Recently I hosted a webinar regarding the new Canadian Anti-Spam Legislation and we had some fantastic questions – and there is one I just have to share:

Q: When verbally collecting email addresses at a POS from our customers, does this count as Deemed or Implied consent?

A: It comes down to how the question is asked and the information about your email program that is shared by the Customer Service Representative.

For a consistent message across all of your locations I’d recommend placing a 5X7 informational note, on each cash register, that provides the high level benefits from joining the email program and clearly explains the consent level you are collecting from your customers.

By putting this in writing you eliminate the risk that a CSR forgets to explain your email program, or they just being too lazy to explain the program.

Example text for a 5X7 card:

By providing your email address we will send you messages that may include:

  • Sales, coupons, product recalls etc (business/location specific information)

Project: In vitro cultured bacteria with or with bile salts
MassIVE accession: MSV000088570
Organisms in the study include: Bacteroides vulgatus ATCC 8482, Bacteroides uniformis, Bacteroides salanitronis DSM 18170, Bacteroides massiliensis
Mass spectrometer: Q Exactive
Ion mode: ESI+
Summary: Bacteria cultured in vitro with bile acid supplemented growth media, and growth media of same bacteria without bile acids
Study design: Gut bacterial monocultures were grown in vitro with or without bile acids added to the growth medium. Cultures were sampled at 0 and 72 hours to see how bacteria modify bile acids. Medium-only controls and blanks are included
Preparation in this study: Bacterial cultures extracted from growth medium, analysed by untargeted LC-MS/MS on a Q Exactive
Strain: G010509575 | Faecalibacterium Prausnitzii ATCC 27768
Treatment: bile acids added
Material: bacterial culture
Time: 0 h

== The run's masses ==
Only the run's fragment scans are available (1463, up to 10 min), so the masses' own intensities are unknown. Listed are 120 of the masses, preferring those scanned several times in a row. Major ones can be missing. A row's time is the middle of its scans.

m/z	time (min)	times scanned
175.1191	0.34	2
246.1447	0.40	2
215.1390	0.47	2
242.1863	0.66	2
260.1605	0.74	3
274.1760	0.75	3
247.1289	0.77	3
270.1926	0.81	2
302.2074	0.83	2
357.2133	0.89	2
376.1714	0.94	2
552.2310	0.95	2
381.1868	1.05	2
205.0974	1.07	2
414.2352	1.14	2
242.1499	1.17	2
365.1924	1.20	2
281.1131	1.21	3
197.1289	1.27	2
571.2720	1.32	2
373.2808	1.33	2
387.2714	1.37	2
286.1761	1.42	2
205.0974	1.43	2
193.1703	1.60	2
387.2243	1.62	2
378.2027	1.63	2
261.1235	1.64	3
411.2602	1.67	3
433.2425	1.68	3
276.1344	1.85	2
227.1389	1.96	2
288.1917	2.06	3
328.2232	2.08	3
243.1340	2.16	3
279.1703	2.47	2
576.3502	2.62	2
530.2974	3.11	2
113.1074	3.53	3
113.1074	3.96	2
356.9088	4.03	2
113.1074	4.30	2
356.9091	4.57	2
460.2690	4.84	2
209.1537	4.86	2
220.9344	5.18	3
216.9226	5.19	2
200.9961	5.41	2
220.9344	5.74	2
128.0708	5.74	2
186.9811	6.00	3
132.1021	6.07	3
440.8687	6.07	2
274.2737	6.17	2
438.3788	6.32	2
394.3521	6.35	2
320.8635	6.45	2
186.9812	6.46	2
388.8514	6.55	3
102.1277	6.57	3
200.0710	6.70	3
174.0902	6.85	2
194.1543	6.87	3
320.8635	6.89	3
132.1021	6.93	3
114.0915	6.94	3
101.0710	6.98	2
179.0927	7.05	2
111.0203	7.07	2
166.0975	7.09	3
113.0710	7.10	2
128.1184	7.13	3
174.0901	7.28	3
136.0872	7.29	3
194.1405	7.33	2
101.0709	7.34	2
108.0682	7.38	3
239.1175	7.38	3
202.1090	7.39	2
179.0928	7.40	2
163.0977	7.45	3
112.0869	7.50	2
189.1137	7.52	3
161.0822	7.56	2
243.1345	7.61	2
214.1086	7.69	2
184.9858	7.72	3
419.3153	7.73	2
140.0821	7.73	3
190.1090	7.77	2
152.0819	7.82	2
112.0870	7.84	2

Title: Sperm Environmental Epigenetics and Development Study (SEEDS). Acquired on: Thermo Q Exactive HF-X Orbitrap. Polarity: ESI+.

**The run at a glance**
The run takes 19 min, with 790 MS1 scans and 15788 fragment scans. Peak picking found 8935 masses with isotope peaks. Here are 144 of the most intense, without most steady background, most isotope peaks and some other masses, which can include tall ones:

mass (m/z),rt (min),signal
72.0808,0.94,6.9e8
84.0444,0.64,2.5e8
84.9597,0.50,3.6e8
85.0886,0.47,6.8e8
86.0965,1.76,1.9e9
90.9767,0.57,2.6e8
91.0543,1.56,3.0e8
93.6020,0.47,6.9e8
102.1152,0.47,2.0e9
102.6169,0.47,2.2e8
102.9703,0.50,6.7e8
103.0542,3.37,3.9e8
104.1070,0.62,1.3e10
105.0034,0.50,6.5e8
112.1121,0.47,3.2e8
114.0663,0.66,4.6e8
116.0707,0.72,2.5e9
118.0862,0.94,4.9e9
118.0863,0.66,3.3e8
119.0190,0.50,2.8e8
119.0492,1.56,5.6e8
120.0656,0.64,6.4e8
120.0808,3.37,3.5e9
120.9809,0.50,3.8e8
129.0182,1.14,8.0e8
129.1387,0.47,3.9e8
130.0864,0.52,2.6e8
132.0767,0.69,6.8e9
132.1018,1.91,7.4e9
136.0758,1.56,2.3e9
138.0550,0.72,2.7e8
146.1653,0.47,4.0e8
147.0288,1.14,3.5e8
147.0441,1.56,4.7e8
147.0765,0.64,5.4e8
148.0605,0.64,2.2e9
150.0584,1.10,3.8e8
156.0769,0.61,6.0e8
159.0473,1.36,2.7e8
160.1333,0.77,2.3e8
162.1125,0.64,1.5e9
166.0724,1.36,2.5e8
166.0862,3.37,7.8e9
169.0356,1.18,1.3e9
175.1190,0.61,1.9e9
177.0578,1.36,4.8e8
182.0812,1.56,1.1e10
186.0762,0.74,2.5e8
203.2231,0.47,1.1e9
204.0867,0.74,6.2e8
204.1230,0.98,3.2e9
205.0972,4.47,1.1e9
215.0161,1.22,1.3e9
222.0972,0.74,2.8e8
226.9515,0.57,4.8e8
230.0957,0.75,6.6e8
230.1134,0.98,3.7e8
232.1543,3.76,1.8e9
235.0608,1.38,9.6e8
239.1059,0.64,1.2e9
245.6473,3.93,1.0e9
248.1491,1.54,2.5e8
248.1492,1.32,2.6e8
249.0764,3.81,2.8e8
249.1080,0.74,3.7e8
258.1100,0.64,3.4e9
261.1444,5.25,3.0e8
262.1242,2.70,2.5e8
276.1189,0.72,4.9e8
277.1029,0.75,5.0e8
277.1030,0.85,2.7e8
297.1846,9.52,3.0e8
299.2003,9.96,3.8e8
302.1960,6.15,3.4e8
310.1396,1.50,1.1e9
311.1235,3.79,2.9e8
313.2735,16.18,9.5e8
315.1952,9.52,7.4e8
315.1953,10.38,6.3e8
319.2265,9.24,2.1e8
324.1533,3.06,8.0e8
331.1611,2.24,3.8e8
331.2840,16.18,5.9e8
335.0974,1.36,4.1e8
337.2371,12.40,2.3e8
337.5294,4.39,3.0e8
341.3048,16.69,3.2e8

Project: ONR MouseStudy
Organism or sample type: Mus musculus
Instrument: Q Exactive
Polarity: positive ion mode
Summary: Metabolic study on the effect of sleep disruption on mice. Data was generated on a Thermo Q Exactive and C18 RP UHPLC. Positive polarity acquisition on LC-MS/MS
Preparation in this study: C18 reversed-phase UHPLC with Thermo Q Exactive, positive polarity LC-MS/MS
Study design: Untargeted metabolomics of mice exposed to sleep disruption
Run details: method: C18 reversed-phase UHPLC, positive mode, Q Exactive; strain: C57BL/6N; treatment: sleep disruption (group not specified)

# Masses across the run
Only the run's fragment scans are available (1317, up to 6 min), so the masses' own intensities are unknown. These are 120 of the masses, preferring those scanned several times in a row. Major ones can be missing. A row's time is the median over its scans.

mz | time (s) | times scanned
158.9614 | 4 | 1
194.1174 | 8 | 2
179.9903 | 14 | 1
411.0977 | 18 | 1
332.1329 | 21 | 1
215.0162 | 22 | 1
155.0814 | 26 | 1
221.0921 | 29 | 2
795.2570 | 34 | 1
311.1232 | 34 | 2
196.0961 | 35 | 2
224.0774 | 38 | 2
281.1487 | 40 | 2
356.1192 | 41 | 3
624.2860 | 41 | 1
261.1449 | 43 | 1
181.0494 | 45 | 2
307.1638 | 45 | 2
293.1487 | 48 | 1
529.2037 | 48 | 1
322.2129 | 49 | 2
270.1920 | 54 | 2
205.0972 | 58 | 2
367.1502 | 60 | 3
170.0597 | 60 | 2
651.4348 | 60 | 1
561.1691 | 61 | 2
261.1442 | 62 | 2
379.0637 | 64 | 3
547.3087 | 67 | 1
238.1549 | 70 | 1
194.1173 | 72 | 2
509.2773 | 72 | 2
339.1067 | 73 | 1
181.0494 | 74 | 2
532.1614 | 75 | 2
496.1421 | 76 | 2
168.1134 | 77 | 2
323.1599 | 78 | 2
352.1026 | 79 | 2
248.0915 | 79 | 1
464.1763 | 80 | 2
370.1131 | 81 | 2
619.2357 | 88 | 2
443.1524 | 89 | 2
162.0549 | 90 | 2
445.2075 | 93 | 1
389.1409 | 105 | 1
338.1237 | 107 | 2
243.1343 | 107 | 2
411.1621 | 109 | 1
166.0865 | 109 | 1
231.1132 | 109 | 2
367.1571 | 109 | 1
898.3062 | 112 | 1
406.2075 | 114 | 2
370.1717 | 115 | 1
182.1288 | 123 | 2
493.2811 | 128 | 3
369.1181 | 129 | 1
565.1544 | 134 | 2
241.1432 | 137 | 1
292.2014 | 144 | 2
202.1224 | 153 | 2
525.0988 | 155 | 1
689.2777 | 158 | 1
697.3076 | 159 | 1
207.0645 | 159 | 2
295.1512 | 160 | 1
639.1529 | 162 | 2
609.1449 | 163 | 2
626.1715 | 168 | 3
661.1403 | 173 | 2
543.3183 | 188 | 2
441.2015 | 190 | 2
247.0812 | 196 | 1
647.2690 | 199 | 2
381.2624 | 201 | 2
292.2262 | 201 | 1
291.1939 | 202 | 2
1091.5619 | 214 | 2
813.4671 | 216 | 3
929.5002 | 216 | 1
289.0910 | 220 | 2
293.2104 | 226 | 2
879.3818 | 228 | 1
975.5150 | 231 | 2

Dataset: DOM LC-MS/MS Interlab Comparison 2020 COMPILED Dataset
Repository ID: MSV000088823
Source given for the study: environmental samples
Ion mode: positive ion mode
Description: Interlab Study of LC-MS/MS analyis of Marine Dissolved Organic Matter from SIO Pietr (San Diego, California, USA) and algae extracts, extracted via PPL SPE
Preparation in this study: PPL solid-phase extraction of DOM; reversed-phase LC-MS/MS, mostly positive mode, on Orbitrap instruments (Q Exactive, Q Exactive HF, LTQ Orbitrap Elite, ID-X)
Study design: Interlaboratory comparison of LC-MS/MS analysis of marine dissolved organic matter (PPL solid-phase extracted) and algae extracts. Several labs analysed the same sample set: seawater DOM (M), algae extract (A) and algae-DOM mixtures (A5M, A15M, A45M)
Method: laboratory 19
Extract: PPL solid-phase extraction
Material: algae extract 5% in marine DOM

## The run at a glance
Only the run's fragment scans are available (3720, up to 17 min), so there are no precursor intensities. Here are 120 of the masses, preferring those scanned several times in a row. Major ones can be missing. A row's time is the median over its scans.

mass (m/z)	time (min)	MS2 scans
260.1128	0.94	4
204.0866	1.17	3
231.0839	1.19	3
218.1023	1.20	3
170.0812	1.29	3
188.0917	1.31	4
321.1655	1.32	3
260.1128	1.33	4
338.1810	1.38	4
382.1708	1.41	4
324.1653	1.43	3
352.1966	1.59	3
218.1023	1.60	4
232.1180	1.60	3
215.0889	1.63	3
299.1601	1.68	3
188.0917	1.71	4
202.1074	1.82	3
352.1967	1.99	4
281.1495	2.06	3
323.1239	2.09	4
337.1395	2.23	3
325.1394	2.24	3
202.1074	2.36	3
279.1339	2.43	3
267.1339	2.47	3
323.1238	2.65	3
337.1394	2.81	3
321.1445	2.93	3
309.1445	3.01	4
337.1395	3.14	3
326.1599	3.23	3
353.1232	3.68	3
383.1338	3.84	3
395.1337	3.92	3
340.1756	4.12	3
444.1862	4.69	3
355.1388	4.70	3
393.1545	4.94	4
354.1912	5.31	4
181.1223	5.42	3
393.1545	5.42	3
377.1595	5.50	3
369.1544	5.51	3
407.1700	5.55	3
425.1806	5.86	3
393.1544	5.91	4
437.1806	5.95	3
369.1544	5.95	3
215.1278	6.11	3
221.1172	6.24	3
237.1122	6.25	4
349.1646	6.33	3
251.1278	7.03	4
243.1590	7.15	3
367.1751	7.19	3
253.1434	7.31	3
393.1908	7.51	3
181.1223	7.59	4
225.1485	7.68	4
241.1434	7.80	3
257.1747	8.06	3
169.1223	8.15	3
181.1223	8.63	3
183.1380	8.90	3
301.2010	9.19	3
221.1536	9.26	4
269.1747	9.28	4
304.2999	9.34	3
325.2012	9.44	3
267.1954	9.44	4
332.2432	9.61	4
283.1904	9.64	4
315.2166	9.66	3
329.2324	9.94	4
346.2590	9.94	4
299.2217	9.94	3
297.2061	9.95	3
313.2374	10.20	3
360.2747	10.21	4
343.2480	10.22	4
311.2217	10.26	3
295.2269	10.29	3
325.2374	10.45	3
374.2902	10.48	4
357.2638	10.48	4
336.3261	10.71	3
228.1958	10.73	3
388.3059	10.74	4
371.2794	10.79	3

• With a Monthly/Weekly/Daily (?) frequency
  • You get a free gift with valid email address
  • Other relevant text

By providing your email you are providing express consent to receive these messages, you can stop these at any time by using the unsubscribe included in each email message.

This will give you express consent and eliminate the 2 year expiry on permission. Be sure to record in your data base the date and time as well as the store location (store ID #) for future should you need to retrieve this information.

Ideally you will tie the collection of this information to a quick to send ‘Welcome’ program. Take Apple store for example, they have the ability to send eReceipts almost instantly to customers, being close to this style would be ideal for promotional email Welcome messages after a POS email collection.

But remember to clearly ask for permission to send additional emails and gain express consent from consumers – otherwise, like in the Apple eReciept scenario, you may have to deal with the deemed “Prior Business Relationship” under deemed consent which holds a 2 year expiry.

* These recommendations are based on my best understanding of the law and are not legal advice, please consult your own counsel